There is no marking on back of the photograph, but he bears striking resemblance to the Rev. Newton E. Marble D.D. in the Newtown book. And here is the church:

This was marked on the back "Church at Newtown"

I believe with a bit more careful reading of the Newtown history I will find some more answers. What a gift Google Play Books are - I downloaded this book for free. Now, I know my job isn't finished yet, I still need to find vital records for these folks, but what a wonderful starting point I now have.

I also am looking forward to later in the year when I will take a trip to Newtown to see where my Dikeman family lived, and find out more about the area. 

06 March 2013

Someone was listening...

My cousin and I get together as often as we can in Boston - usually a couple of times a year - to do some hardcore research on our families and to visit with our children who just happen to live in the area. We usually work at the NEHGS library, do a little shopping on Newbury Street, and eat at some fabulous restaurants with our kids.  Last weekend we attended Ancestry Day at NEHGS in Boston.

 Just before I left, I posted the Veturia Platt story in hope that someone would come forth and identify her. It wasn't the focus of this trip, but I would have been happy to come home to some new information. Well, I still haven't heard from anyone from this blog posting, but in a way, I did hear from someone over the weekend.

I was busy in the microfilm department looking for John and Ellen Young (who also elude me) and when the day was nearly done, I was only able to delete people from my search. It is still progress, I suppose. I went up to the 7th floor to meet up with my cousin and had about fifteen minutes left to look for more information. I wanted to look at the Dikeman books recommended to me by my cousin, so I pulled them from the stacks. After perusing them, I decided it wasn't the same family, so I returned the books to the re-shelve rack and spied a book that looked promising to me - New England Planters in the Maritime Provinces of Canada 1759-1800. Hmmmm. I have relatives in Nova Scotia... I did find references to Samuel Mack, Ephraim Dean and others... I never thought of Samuel Mack as a Planter, but I guess he was. The listing showed 14 pages of letters. Jackpot! Unfortunately, it was something I would have to come back for another day's follow up.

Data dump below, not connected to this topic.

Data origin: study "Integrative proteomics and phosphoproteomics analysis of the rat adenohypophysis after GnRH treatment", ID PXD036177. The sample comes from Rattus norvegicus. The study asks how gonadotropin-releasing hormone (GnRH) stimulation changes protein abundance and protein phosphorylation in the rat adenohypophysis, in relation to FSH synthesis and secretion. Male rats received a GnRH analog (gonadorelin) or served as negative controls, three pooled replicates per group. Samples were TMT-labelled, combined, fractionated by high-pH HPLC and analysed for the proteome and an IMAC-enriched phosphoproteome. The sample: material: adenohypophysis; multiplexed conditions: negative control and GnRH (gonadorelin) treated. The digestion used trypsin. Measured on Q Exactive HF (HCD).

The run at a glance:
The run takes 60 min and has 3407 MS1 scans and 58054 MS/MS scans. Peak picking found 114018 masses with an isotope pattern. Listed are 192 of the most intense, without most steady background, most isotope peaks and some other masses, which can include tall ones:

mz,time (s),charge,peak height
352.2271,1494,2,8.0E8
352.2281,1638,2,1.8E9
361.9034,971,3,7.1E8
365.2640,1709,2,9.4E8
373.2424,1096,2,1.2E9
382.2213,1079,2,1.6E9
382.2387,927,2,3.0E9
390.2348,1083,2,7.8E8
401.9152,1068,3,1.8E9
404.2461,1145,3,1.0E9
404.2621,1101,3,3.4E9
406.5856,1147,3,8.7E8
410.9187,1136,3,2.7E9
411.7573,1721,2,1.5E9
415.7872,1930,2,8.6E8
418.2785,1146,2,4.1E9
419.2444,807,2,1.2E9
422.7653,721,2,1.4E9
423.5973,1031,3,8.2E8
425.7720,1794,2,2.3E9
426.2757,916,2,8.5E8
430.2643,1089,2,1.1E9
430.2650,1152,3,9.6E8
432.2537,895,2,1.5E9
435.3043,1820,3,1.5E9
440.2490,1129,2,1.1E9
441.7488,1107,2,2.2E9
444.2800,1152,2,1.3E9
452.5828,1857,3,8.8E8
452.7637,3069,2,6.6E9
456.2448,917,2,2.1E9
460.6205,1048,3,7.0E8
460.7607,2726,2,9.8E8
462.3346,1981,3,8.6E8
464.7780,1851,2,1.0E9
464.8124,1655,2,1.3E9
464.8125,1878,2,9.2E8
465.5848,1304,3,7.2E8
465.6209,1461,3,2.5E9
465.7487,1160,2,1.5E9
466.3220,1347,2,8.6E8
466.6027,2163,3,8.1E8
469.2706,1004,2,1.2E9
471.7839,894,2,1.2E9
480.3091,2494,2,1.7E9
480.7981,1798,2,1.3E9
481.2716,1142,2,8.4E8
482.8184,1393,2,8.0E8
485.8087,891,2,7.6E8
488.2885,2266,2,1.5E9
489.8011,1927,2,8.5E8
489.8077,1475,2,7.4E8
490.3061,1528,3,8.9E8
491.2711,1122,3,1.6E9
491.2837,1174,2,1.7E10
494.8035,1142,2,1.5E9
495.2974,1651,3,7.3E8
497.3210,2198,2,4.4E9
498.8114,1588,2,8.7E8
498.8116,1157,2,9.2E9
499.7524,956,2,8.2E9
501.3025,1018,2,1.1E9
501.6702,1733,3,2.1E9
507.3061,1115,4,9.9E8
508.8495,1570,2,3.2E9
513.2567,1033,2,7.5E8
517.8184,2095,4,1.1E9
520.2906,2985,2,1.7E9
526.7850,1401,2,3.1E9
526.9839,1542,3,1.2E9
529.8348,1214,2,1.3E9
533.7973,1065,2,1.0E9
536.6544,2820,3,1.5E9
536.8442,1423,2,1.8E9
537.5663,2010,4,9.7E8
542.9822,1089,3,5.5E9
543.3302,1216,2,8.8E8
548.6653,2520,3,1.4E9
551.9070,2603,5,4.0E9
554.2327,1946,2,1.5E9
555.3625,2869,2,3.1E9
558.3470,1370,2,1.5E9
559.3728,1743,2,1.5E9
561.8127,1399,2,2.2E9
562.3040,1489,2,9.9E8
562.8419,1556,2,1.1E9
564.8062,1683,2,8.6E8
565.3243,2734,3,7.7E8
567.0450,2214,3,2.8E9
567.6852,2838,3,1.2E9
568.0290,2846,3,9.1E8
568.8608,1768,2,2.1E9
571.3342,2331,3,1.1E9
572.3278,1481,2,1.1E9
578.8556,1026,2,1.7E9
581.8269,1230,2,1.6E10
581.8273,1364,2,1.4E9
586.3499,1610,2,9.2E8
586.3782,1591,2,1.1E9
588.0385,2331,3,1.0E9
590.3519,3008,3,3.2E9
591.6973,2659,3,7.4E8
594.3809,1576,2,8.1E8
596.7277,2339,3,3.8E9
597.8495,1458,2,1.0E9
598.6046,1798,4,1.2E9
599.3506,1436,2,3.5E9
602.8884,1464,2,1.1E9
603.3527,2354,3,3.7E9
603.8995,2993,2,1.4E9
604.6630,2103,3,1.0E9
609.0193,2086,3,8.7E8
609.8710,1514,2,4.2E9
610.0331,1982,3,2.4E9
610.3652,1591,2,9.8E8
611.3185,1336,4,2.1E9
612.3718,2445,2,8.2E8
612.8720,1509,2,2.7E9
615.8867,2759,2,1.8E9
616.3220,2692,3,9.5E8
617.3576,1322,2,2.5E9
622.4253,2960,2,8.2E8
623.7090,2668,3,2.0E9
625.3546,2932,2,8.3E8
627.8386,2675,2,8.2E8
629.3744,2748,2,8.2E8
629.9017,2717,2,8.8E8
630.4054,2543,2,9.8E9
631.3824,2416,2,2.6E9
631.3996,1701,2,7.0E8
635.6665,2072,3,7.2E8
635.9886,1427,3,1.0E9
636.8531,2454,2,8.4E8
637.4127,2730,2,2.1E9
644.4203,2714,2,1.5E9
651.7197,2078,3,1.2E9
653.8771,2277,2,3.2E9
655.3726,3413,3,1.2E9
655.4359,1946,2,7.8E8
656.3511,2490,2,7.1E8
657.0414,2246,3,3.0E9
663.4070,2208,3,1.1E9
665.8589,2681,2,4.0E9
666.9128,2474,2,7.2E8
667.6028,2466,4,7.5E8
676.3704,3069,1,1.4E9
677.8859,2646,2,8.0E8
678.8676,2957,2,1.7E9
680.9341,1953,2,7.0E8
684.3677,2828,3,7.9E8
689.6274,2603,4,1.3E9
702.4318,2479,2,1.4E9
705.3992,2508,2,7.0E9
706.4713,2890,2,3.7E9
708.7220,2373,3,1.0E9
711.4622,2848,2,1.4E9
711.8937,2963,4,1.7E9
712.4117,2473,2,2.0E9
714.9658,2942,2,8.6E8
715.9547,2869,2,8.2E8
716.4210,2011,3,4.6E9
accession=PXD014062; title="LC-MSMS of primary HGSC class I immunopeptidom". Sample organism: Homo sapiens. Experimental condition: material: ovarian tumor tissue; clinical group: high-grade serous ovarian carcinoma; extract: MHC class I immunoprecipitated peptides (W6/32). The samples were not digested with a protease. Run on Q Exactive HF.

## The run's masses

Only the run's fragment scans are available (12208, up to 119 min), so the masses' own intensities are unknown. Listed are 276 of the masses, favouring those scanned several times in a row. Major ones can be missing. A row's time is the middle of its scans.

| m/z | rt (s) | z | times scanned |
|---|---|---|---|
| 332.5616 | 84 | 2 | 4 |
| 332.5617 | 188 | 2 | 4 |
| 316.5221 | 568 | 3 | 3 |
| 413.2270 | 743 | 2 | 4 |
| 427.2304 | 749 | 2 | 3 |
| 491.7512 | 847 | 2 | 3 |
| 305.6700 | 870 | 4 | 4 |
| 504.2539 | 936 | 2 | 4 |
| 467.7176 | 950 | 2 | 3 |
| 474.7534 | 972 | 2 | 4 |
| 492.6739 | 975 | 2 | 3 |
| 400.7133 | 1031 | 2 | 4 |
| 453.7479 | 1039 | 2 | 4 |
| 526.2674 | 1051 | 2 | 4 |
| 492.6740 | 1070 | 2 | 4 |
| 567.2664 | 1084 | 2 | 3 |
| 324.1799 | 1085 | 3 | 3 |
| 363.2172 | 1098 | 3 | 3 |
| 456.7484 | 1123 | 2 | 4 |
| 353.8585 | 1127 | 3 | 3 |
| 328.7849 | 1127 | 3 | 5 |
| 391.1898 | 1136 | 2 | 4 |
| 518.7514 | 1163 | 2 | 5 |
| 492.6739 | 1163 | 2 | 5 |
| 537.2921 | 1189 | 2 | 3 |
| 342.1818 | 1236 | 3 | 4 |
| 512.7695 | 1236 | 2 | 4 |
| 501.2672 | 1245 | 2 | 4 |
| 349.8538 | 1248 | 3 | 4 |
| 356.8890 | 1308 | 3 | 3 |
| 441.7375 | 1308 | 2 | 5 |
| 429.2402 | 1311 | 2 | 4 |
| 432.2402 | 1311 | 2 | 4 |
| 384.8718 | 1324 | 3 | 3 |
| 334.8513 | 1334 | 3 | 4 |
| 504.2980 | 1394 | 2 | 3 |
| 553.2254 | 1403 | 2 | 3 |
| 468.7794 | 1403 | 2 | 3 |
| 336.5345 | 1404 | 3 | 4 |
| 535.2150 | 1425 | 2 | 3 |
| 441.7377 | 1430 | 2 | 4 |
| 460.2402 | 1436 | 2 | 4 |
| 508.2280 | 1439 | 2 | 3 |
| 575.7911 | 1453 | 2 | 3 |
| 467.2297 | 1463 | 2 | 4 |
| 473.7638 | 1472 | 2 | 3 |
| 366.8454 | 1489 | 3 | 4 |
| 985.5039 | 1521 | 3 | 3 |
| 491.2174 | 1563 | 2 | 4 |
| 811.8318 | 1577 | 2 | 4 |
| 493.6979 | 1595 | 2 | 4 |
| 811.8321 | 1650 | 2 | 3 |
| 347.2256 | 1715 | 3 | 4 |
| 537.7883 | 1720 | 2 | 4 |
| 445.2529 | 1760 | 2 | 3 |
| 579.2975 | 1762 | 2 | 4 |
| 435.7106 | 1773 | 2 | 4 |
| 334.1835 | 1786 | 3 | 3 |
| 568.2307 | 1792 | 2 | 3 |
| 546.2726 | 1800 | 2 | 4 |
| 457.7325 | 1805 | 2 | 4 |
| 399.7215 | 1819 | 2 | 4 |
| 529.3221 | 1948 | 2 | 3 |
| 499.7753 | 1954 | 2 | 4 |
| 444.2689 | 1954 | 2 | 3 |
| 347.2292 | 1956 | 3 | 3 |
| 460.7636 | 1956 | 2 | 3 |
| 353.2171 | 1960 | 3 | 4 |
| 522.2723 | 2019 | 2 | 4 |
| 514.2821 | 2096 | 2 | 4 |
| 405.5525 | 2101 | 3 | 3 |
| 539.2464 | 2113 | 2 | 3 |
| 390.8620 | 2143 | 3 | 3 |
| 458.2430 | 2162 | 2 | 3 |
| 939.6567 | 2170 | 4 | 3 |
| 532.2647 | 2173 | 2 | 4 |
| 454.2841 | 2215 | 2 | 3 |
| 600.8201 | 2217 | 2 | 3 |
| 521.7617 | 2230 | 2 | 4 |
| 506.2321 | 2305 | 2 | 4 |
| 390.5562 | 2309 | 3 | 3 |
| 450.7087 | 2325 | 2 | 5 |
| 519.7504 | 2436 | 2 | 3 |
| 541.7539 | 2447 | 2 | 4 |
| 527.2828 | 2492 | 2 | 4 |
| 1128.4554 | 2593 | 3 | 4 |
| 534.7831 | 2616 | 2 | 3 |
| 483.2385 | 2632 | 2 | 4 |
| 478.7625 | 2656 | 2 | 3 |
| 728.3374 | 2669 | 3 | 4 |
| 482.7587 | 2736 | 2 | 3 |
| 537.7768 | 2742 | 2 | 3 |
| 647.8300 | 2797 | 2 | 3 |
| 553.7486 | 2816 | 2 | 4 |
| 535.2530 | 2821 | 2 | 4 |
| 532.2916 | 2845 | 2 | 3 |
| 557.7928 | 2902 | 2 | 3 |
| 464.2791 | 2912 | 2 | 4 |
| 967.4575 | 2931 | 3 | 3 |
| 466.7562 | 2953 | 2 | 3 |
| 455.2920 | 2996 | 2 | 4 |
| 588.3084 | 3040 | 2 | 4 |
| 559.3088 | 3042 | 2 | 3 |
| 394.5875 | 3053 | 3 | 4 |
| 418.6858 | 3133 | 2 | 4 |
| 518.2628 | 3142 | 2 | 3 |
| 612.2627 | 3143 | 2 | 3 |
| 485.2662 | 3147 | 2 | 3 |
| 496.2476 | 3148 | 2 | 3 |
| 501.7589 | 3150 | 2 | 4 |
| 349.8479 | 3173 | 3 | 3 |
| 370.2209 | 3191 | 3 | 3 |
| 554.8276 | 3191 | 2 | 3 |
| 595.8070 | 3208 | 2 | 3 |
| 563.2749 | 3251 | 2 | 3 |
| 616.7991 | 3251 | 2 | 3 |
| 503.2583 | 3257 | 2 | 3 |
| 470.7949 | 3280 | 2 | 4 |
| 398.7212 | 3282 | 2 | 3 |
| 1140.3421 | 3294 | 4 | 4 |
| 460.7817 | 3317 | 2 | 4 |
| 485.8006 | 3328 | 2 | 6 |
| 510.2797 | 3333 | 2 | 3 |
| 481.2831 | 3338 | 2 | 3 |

Just as I had finished photographing the important details before returning the book, a volunteer came around to tell us the library was closing in five minutes. Already? I returned the book and glanced again at the pile of returned books and spied the Platt Genealogy on top. What? I have three minutes to see if this is the right Platt - and I believe it is - Richard Platt of Milford, Connecticut. Another day, Mr. Platt, we have a date.

Coincidence? I think not.

Ancestry Day is a day that NEHGS partners with Ancestry.com and offers presentations given by experts from both Ancestry.com and NEHGS. It was an early start, and a long day, but there was a lot of great information exchanged. I hope I can do better searches on Ancestry.com with the help of Crista Cowan's tips. I'll let you know.

Other talks were equally interesting and informative, and the wrap up Live Q&A Panel was lively and inspiring. If you get an opportunity to attend an Ancestry Day with NEHGS, go ahead and do it! It isn't a huge cost, in time or money, and everyone is so nice and helpful.